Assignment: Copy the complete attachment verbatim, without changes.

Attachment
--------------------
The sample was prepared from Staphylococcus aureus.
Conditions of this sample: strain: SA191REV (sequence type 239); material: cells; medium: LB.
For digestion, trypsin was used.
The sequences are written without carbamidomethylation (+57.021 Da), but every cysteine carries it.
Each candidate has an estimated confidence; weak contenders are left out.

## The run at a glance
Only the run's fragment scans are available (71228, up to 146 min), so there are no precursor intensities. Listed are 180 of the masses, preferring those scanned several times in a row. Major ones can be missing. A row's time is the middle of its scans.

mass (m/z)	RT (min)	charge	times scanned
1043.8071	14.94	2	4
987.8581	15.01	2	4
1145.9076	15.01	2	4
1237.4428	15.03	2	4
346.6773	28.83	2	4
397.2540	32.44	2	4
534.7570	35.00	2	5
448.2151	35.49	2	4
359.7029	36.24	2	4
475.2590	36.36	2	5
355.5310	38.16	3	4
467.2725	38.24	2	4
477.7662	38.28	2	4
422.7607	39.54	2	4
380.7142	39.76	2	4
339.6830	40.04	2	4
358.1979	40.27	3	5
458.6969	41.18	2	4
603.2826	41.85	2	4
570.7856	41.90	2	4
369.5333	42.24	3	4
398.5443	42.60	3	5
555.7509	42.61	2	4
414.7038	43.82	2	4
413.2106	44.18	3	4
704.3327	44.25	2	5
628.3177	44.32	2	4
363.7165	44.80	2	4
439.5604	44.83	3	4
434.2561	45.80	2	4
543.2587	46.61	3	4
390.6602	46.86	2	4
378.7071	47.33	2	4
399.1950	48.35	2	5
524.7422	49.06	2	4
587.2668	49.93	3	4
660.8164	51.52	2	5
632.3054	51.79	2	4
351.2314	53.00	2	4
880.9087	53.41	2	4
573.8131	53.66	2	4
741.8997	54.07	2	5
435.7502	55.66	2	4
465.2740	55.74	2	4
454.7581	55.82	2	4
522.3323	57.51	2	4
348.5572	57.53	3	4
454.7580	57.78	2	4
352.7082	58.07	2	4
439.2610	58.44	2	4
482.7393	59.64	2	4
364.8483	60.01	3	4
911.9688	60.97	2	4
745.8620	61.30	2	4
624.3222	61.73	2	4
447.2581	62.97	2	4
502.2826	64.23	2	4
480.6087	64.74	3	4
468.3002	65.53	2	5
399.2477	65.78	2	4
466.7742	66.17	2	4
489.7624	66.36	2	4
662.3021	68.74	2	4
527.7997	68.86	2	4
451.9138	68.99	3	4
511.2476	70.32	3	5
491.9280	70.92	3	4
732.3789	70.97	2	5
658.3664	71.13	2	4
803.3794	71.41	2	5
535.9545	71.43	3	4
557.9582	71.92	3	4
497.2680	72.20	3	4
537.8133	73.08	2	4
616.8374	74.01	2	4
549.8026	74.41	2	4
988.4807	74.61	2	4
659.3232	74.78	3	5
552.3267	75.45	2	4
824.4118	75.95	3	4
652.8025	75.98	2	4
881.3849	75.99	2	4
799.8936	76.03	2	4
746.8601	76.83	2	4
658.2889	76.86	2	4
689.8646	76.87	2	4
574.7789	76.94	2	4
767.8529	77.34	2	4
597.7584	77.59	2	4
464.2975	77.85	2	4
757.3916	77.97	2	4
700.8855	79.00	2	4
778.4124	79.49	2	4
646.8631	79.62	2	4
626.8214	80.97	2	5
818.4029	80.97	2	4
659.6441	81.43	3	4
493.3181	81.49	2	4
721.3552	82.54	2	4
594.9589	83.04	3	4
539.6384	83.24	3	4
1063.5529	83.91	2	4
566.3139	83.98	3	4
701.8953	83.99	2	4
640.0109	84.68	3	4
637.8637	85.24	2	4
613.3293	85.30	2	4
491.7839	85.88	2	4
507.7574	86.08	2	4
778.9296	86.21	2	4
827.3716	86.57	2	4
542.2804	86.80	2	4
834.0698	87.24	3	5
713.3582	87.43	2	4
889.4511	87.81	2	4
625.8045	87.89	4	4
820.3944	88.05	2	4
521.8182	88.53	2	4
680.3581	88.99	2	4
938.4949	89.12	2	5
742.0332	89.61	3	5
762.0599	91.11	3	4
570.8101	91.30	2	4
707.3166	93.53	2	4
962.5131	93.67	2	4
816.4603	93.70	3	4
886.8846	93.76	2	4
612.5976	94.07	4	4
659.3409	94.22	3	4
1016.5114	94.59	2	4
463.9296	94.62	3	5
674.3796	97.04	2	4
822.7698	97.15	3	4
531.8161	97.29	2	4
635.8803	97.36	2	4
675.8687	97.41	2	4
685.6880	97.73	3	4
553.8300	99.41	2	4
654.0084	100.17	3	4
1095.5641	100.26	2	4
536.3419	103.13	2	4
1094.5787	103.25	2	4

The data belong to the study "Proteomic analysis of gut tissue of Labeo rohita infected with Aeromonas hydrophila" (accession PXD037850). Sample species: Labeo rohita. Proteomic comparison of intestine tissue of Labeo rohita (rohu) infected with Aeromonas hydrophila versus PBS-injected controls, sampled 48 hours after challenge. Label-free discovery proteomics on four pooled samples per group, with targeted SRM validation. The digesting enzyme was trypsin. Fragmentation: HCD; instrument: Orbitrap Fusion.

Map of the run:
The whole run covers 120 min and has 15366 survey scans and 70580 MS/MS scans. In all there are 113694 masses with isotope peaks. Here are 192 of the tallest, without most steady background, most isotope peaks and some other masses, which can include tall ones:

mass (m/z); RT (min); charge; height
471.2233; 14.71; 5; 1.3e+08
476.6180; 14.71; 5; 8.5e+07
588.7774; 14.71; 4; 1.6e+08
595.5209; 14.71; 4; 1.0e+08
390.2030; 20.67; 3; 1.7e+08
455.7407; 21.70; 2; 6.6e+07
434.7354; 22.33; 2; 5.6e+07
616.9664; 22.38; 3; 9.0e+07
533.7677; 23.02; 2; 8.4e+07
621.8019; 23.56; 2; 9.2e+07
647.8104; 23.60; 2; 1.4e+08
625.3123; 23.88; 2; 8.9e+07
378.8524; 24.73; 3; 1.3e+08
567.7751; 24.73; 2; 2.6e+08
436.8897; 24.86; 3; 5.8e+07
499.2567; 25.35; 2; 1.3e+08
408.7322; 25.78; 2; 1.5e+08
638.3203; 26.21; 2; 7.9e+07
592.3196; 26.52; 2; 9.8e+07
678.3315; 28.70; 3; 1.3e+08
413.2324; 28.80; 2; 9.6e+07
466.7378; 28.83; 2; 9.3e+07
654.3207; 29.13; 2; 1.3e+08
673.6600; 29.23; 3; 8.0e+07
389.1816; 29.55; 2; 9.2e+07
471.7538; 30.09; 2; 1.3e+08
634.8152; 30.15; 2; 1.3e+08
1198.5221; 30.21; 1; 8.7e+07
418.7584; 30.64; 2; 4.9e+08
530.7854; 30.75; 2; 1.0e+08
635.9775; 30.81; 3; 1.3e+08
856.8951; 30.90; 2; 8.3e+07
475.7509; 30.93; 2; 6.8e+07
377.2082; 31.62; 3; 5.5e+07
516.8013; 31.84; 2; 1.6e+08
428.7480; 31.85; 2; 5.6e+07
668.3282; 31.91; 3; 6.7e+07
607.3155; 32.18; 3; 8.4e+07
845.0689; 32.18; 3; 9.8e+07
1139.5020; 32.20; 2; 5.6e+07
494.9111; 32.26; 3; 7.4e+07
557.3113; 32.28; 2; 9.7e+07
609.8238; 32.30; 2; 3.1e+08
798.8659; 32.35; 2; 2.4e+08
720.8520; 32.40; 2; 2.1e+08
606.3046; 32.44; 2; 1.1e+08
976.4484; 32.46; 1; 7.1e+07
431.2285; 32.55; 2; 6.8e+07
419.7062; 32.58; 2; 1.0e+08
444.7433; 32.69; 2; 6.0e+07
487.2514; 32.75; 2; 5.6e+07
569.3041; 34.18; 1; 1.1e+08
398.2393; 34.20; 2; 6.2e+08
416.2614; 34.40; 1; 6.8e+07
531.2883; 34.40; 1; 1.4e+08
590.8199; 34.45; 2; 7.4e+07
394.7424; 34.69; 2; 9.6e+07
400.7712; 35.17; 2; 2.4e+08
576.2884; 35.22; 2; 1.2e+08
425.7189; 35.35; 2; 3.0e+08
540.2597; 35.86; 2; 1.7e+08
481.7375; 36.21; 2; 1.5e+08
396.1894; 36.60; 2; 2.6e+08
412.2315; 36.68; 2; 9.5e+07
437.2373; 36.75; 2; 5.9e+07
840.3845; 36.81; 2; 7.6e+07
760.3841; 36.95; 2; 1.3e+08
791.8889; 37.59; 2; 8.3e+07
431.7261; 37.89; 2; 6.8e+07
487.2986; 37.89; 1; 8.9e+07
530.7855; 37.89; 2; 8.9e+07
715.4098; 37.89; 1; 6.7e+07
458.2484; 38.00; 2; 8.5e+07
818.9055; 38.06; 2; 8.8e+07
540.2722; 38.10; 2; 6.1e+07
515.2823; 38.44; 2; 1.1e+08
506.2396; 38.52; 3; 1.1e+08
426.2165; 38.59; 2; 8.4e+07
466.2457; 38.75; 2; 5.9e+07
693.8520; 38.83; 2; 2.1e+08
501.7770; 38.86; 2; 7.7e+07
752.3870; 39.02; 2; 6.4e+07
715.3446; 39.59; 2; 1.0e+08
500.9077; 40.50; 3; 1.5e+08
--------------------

The sample was prepared from Staphylococcus aureus.
Conditions of this sample: strain: SA191REV (sequence type 239); material: cells; medium: LB.
For digestion, trypsin was used.
The sequences are written without carbamidomethylation (+57.021 Da), but every cysteine carries it.
Each candidate has an estimated confidence; weak contenders are left out.

## The run at a glance
Only the run's fragment scans are available (71228, up to 146 min), so there are no precursor intensities. Listed are 180 of the masses, preferring those scanned several times in a row. Major ones can be missing. A row's time is the middle of its scans.

mass (m/z)	RT (min)	charge	times scanned
1043.8071	14.94	2	4
987.8581	15.01	2	4
1145.9076	15.01	2	4
1237.4428	15.03	2	4
346.6773	28.83	2	4
397.2540	32.44	2	4
534.7570	35.00	2	5
448.2151	35.49	2	4
359.7029	36.24	2	4
475.2590	36.36	2	5
355.5310	38.16	3	4
467.2725	38.24	2	4
477.7662	38.28	2	4
422.7607	39.54	2	4
380.7142	39.76	2	4
339.6830	40.04	2	4
358.1979	40.27	3	5
458.6969	41.18	2	4
603.2826	41.85	2	4
570.7856	41.90	2	4
369.5333	42.24	3	4
398.5443	42.60	3	5
555.7509	42.61	2	4
414.7038	43.82	2	4
413.2106	44.18	3	4
704.3327	44.25	2	5
628.3177	44.32	2	4
363.7165	44.80	2	4
439.5604	44.83	3	4
434.2561	45.80	2	4
543.2587	46.61	3	4
390.6602	46.86	2	4
378.7071	47.33	2	4
399.1950	48.35	2	5
524.7422	49.06	2	4
587.2668	49.93	3	4
660.8164	51.52	2	5
632.3054	51.79	2	4
351.2314	53.00	2	4
880.9087	53.41	2	4
573.8131	53.66	2	4
741.8997	54.07	2	5
435.7502	55.66	2	4
465.2740	55.74	2	4
454.7581	55.82	2	4
522.3323	57.51	2	4
348.5572	57.53	3	4
454.7580	57.78	2	4
352.7082	58.07	2	4
439.2610	58.44	2	4
482.7393	59.64	2	4
364.8483	60.01	3	4
911.9688	60.97	2	4
745.8620	61.30	2	4
624.3222	61.73	2	4
447.2581	62.97	2	4
502.2826	64.23	2	4
480.6087	64.74	3	4
468.3002	65.53	2	5
399.2477	65.78	2	4
466.7742	66.17	2	4
489.7624	66.36	2	4
662.3021	68.74	2	4
527.7997	68.86	2	4
451.9138	68.99	3	4
511.2476	70.32	3	5
491.9280	70.92	3	4
732.3789	70.97	2	5
658.3664	71.13	2	4
803.3794	71.41	2	5
535.9545	71.43	3	4
557.9582	71.92	3	4
497.2680	72.20	3	4
537.8133	73.08	2	4
616.8374	74.01	2	4
549.8026	74.41	2	4
988.4807	74.61	2	4
659.3232	74.78	3	5
552.3267	75.45	2	4
824.4118	75.95	3	4
652.8025	75.98	2	4
881.3849	75.99	2	4
799.8936	76.03	2	4
746.8601	76.83	2	4
658.2889	76.86	2	4
689.8646	76.87	2	4
574.7789	76.94	2	4
767.8529	77.34	2	4
597.7584	77.59	2	4
464.2975	77.85	2	4
757.3916	77.97	2	4
700.8855	79.00	2	4
778.4124	79.49	2	4
646.8631	79.62	2	4
626.8214	80.97	2	5
818.4029	80.97	2	4
659.6441	81.43	3	4
493.3181	81.49	2	4
721.3552	82.54	2	4
594.9589	83.04	3	4
539.6384	83.24	3	4
1063.5529	83.91	2	4
566.3139	83.98	3	4
701.8953	83.99	2	4
640.0109	84.68	3	4
637.8637	85.24	2	4
613.3293	85.30	2	4
491.7839	85.88	2	4
507.7574	86.08	2	4
778.9296	86.21	2	4
827.3716	86.57	2	4
542.2804	86.80	2	4
834.0698	87.24	3	5
713.3582	87.43	2	4
889.4511	87.81	2	4
625.8045	87.89	4	4
820.3944	88.05	2	4
521.8182	88.53	2	4
680.3581	88.99	2	4
938.4949	89.12	2	5
742.0332	89.61	3	5
762.0599	91.11	3	4
570.8101	91.30	2	4
707.3166	93.53	2	4
962.5131	93.67	2	4
816.4603	93.70	3	4
886.8846	93.76	2	4
612.5976	94.07	4	4
659.3409	94.22	3	4
1016.5114	94.59	2	4
463.9296	94.62	3	5
674.3796	97.04	2	4
822.7698	97.15	3	4
531.8161	97.29	2	4
635.8803	97.36	2	4
675.8687	97.41	2	4
685.6880	97.73	3	4
553.8300	99.41	2	4
654.0084	100.17	3	4
1095.5641	100.26	2	4
536.3419	103.13	2	4
1094.5787	103.25	2	4

The data belong to the study "Proteomic analysis of gut tissue of Labeo rohita infected with Aeromonas hydrophila" (accession PXD037850). Sample species: Labeo rohita. Proteomic comparison of intestine tissue of Labeo rohita (rohu) infected with Aeromonas hydrophila versus PBS-injected controls, sampled 48 hours after challenge. Label-free discovery proteomics on four pooled samples per group, with targeted SRM validation. The digesting enzyme was trypsin. Fragmentation: HCD; instrument: Orbitrap Fusion.

Map of the run:
The whole run covers 120 min and has 15366 survey scans and 70580 MS/MS scans. In all there are 113694 masses with isotope peaks. Here are 192 of the tallest, without most steady background, most isotope peaks and some other masses, which can include tall ones:

mass (m/z); RT (min); charge; height
471.2233; 14.71; 5; 1.3e+08
476.6180; 14.71; 5; 8.5e+07
588.7774; 14.71; 4; 1.6e+08
595.5209; 14.71; 4; 1.0e+08
390.2030; 20.67; 3; 1.7e+08
455.7407; 21.70; 2; 6.6e+07
434.7354; 22.33; 2; 5.6e+07
616.9664; 22.38; 3; 9.0e+07
533.7677; 23.02; 2; 8.4e+07
621.8019; 23.56; 2; 9.2e+07
647.8104; 23.60; 2; 1.4e+08
625.3123; 23.88; 2; 8.9e+07
378.8524; 24.73; 3; 1.3e+08
567.7751; 24.73; 2; 2.6e+08
436.8897; 24.86; 3; 5.8e+07
499.2567; 25.35; 2; 1.3e+08
408.7322; 25.78; 2; 1.5e+08
638.3203; 26.21; 2; 7.9e+07
592.3196; 26.52; 2; 9.8e+07
678.3315; 28.70; 3; 1.3e+08
413.2324; 28.80; 2; 9.6e+07
466.7378; 28.83; 2; 9.3e+07
654.3207; 29.13; 2; 1.3e+08
673.6600; 29.23; 3; 8.0e+07
389.1816; 29.55; 2; 9.2e+07
471.7538; 30.09; 2; 1.3e+08
634.8152; 30.15; 2; 1.3e+08
1198.5221; 30.21; 1; 8.7e+07
418.7584; 30.64; 2; 4.9e+08
530.7854; 30.75; 2; 1.0e+08
635.9775; 30.81; 3; 1.3e+08
856.8951; 30.90; 2; 8.3e+07
475.7509; 30.93; 2; 6.8e+07
377.2082; 31.62; 3; 5.5e+07
516.8013; 31.84; 2; 1.6e+08
428.7480; 31.85; 2; 5.6e+07
668.3282; 31.91; 3; 6.7e+07
607.3155; 32.18; 3; 8.4e+07
845.0689; 32.18; 3; 9.8e+07
1139.5020; 32.20; 2; 5.6e+07
494.9111; 32.26; 3; 7.4e+07
557.3113; 32.28; 2; 9.7e+07
609.8238; 32.30; 2; 3.1e+08
798.8659; 32.35; 2; 2.4e+08
720.8520; 32.40; 2; 2.1e+08
606.3046; 32.44; 2; 1.1e+08
976.4484; 32.46; 1; 7.1e+07
431.2285; 32.55; 2; 6.8e+07
419.7062; 32.58; 2; 1.0e+08
444.7433; 32.69; 2; 6.0e+07
487.2514; 32.75; 2; 5.6e+07
569.3041; 34.18; 1; 1.1e+08
398.2393; 34.20; 2; 6.2e+08
416.2614; 34.40; 1; 6.8e+07
531.2883; 34.40; 1; 1.4e+08
590.8199; 34.45; 2; 7.4e+07
394.7424; 34.69; 2; 9.6e+07
400.7712; 35.17; 2; 2.4e+08
576.2884; 35.22; 2; 1.2e+08
425.7189; 35.35; 2; 3.0e+08
540.2597; 35.86; 2; 1.7e+08
481.7375; 36.21; 2; 1.5e+08
396.1894; 36.60; 2; 2.6e+08
412.2315; 36.68; 2; 9.5e+07
437.2373; 36.75; 2; 5.9e+07
840.3845; 36.81; 2; 7.6e+07
760.3841; 36.95; 2; 1.3e+08
791.8889; 37.59; 2; 8.3e+07
431.7261; 37.89; 2; 6.8e+07
487.2986; 37.89; 1; 8.9e+07
530.7855; 37.89; 2; 8.9e+07
715.4098; 37.89; 1; 6.7e+07
458.2484; 38.00; 2; 8.5e+07
818.9055; 38.06; 2; 8.8e+07
540.2722; 38.10; 2; 6.1e+07
515.2823; 38.44; 2; 1.1e+08
506.2396; 38.52; 3; 1.1e+08
426.2165; 38.59; 2; 8.4e+07
466.2457; 38.75; 2; 5.9e+07
693.8520; 38.83; 2; 2.1e+08
501.7770; 38.86; 2; 7.7e+07
752.3870; 39.02; 2; 6.4e+07
715.3446; 39.59; 2; 1.0e+08
500.9077; 40.50; 3; 1.5e+08